February 5, 2019
Researchers use extreme ultraviolet pulses (fuchsia line) to determine how visible light (blue line) causes interfacial hole (h ) transfer from iron oxide (Fe2O3) to nickel oxide (NiO), a hole collection layer found in hybrid perovskite solar cells.
Controlling Charge Flow by Managing Electron Holes
Researchers watch and measure in real time charge dynamics between layers of oxide materials, offering insights into solar cells.
February 5, 2019
In water (red and white structures), the direct interaction between graphene (gray) and an ion (yellow) causes the ion to adsorb to the surface. The green and blue lines represent the reflected light pulses during ultraviolet spectroscopy.
The Subtle, but Significant, Role of Surfaces in Ion Stickiness
Direct interactions dominate ion adsorption to aqueous graphene, a process central to vital processes in energy technology.
February 4, 2019
Productivity of vegetation is linked to spatial position across the tundra landscape.
Controls on Nitrogen Nutrient Availability in the Arctic Tundra
Soil moisture is key to determining plant growth and nutrient cycling in complex tundra landscapes.
February 4, 2019
Computer model offers detailed view of water cycling and complex Earth system dynamics.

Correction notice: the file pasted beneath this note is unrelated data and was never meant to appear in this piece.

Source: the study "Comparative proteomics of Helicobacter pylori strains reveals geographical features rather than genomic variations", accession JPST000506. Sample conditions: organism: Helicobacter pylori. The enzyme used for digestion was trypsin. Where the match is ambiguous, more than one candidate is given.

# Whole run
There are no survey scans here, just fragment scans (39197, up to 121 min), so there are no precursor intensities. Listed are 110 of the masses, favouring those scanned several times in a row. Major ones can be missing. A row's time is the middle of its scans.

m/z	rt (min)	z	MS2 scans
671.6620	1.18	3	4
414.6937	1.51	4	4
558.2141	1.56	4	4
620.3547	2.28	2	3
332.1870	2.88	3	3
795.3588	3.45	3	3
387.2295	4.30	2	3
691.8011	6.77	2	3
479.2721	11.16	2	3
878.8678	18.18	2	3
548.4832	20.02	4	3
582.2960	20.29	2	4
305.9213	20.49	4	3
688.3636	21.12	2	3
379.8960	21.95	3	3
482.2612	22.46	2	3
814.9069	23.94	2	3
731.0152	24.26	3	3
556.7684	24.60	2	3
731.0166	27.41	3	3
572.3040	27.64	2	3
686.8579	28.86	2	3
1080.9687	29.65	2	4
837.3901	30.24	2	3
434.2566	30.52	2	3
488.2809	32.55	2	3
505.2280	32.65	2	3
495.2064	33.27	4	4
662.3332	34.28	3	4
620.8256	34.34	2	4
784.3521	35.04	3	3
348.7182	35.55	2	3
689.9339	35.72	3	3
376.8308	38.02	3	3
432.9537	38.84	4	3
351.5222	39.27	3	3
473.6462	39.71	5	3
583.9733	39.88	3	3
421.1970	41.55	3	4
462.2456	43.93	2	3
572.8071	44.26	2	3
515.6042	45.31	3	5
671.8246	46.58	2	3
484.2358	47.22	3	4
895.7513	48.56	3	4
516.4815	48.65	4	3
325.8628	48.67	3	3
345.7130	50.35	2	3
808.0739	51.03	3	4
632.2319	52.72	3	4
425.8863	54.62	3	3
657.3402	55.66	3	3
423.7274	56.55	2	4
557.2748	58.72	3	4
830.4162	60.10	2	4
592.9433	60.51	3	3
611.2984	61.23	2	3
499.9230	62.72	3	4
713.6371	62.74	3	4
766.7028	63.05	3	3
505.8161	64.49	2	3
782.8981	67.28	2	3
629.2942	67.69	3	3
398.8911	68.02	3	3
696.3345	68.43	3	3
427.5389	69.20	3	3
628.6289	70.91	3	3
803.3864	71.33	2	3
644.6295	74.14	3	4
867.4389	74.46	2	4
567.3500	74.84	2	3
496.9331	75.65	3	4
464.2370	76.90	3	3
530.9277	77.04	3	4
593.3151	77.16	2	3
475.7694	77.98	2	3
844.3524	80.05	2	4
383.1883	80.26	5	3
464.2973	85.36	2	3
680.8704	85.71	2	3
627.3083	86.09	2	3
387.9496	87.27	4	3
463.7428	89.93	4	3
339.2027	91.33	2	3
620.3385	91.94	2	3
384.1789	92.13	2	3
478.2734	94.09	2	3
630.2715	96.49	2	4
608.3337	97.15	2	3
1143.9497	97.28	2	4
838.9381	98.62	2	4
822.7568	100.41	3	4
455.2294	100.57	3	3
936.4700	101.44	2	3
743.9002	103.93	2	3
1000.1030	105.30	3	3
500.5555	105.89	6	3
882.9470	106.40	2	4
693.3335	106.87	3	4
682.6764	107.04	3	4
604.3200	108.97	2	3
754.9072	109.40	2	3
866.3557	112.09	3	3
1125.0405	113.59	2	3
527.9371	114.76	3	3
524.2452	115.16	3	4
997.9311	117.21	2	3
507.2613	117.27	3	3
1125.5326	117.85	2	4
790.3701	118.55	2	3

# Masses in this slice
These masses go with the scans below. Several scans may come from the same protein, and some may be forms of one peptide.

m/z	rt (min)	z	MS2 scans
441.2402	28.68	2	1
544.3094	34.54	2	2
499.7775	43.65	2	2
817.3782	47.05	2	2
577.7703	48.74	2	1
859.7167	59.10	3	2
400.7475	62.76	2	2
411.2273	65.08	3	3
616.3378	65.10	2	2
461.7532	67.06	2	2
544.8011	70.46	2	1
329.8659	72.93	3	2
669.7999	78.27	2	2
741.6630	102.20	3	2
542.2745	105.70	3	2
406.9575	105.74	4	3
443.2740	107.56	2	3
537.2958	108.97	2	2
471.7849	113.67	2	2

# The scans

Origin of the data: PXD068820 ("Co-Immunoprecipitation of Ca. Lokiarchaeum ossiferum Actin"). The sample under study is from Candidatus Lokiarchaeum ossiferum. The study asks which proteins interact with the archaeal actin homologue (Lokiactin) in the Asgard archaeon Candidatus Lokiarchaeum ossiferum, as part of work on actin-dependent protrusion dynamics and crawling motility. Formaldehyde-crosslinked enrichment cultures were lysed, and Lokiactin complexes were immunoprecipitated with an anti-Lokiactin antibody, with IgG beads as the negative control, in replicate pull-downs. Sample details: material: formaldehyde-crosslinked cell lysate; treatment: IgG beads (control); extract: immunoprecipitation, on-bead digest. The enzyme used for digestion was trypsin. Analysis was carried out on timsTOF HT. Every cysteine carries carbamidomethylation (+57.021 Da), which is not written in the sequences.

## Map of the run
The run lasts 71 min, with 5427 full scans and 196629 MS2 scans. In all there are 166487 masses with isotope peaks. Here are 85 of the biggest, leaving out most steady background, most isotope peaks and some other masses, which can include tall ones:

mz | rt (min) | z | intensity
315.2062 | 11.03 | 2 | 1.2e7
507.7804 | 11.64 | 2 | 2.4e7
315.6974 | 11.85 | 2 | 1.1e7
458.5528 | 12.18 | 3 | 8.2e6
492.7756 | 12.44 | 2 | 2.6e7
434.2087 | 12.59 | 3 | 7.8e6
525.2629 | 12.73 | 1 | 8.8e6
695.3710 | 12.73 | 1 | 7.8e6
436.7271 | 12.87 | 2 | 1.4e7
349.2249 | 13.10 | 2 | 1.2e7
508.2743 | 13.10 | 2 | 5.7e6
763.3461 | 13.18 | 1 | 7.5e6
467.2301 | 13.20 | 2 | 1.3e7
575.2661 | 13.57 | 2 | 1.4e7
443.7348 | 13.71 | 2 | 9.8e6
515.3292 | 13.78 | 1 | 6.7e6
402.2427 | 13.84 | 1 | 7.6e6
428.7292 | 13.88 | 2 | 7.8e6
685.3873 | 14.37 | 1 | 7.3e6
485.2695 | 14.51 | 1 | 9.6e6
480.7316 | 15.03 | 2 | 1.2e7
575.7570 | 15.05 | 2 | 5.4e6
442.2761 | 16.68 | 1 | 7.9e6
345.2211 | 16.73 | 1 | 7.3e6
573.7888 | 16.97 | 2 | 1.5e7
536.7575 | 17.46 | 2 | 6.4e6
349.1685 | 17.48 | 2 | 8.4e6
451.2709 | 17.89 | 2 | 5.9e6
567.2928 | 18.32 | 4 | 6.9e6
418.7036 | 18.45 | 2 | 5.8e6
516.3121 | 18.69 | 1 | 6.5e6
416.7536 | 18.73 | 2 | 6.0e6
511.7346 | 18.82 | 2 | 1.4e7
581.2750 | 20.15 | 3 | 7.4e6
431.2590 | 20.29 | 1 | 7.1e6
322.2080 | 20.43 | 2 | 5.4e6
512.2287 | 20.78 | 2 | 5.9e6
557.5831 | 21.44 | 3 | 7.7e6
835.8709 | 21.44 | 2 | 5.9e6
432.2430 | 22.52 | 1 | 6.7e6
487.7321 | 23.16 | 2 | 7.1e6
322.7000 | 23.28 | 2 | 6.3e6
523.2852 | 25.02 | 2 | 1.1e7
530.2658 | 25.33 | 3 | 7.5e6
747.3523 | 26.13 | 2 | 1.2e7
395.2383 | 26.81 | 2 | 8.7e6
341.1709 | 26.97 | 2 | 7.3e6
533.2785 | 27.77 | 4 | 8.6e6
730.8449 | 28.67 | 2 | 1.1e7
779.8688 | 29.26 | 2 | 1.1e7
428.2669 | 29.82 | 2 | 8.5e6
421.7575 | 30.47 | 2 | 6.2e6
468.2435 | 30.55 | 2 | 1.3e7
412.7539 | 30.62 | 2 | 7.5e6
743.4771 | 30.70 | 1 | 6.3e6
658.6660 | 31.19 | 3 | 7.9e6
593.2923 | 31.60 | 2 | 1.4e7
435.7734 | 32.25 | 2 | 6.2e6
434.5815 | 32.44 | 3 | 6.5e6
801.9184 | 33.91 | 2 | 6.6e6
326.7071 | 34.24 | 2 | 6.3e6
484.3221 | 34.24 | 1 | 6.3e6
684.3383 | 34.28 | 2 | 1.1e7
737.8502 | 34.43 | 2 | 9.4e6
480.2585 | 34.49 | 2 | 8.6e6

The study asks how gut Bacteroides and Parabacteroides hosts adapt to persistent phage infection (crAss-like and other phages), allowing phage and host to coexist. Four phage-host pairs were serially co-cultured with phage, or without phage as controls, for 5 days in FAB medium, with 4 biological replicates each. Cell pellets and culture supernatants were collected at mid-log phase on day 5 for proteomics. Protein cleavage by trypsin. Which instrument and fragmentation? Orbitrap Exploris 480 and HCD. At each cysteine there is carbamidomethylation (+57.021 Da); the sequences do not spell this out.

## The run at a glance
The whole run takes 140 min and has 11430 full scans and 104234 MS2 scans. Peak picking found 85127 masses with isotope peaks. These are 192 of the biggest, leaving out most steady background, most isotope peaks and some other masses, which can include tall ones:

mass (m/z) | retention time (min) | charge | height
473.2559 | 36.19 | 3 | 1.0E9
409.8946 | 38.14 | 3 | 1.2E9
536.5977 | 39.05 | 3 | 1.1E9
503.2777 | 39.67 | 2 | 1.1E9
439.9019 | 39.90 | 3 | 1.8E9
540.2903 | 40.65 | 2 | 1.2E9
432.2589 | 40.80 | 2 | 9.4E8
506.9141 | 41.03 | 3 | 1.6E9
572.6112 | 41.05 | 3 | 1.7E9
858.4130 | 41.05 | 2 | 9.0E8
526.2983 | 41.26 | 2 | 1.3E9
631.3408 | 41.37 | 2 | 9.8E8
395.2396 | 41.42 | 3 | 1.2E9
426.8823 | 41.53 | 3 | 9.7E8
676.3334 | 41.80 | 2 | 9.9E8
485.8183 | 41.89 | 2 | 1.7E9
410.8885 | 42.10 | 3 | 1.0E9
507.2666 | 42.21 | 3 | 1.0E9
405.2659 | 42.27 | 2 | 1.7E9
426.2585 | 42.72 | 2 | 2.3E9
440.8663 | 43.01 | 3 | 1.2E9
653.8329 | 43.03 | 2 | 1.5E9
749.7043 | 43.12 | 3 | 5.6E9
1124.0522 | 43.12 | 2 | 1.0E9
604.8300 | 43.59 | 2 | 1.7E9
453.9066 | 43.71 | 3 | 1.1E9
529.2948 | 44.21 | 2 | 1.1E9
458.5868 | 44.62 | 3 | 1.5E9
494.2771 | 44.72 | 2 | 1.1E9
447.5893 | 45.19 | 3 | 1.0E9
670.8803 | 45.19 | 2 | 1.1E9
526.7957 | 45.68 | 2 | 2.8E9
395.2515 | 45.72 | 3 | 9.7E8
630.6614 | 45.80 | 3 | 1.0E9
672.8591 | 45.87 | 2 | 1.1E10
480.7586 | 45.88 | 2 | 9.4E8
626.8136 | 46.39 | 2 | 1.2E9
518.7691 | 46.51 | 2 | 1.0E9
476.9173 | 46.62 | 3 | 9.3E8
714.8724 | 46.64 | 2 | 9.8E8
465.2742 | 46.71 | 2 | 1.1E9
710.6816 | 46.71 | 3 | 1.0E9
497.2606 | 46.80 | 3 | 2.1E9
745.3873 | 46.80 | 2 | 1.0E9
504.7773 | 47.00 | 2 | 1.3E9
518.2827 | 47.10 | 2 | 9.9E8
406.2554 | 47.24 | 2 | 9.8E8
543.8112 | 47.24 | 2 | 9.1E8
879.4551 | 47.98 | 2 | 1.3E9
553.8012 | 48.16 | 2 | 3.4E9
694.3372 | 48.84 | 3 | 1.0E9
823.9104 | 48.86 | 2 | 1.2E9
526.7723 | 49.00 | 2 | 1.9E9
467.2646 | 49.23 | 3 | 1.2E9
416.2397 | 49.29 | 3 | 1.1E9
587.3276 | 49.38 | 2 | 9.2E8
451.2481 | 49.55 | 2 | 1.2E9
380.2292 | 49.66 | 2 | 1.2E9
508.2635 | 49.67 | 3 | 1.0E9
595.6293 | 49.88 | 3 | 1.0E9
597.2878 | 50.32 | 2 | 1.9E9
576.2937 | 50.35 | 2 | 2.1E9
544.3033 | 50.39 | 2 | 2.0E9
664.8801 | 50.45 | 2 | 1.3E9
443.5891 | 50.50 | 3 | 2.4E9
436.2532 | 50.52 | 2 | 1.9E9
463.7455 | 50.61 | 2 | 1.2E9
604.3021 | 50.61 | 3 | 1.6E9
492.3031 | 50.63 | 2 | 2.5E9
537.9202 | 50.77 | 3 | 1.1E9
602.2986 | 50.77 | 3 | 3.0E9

Coupling Computer Models Shows Interactions among River Water, Groundwater, and Land Surfaces
Computer model offers detailed view of water cycling and complex Earth system dynamics.
February 1, 2019
Pictures of three natural organic matter fractions extracted from sediment show the fractions are water extractable (MQ-SPE), acid-soluble pyrophosphate extractable (PP-SPE), and acid-insoluble pyrophosphate extractable (PP >1 kD).
New Approach Gets Better View of Carbon Deeper Underground
Characterizing carbon stored in deeper sediments below soils is critical for understanding the stability and dynamics of Earth’s carbon pool.
February 1, 2019
The Thwaites Ice Shelf in West Antarctica is one of the largest regional contributors to sea level rise.
Near-Term Ocean Warming Around Antarctica Affects Long-Term Rate of Sea Level Rise
Scientists investigate a threshold for rapid ice-sheet degradation in the West Antarctic Ice Sheet.
February 1, 2019
Researchers studied molecular data on phages to discover how the viruses affect environmentally important bacteria in nature.
Viruses Must Overcome Challenges to Infect Bacteria in Nature
Molecular studies show phage-host interactions are more complicated than most laboratory studies suggest.
January 30, 2019
This event display shows the result of a muon neutrino candidate interacting inside the MicroBooNE detector at Fermilab. Cyan shows the energy deposited in electromagnetic shower-like topologies. Yellow shows energy deposited in other line-like topologies
MicroBooNE, Machine Learning, and Liquid Argon
The MicroBooNE experiment demonstrates the use of machine learning to interpret images made by a liquid-argon particle detector.
January 30, 2019
Neutrinos entering the MINERvA detector interact with the detector's atoms, generating new particles before fleeing the scene. The MINERvA experiment used a new investigative technique to better trace those fleeing neutrinos that kicked everything off.
CSI: Neutrinos Cast No Shadows
New crime scene investigation technique offers a hard look at the traces that particles leave before fleeing the scene.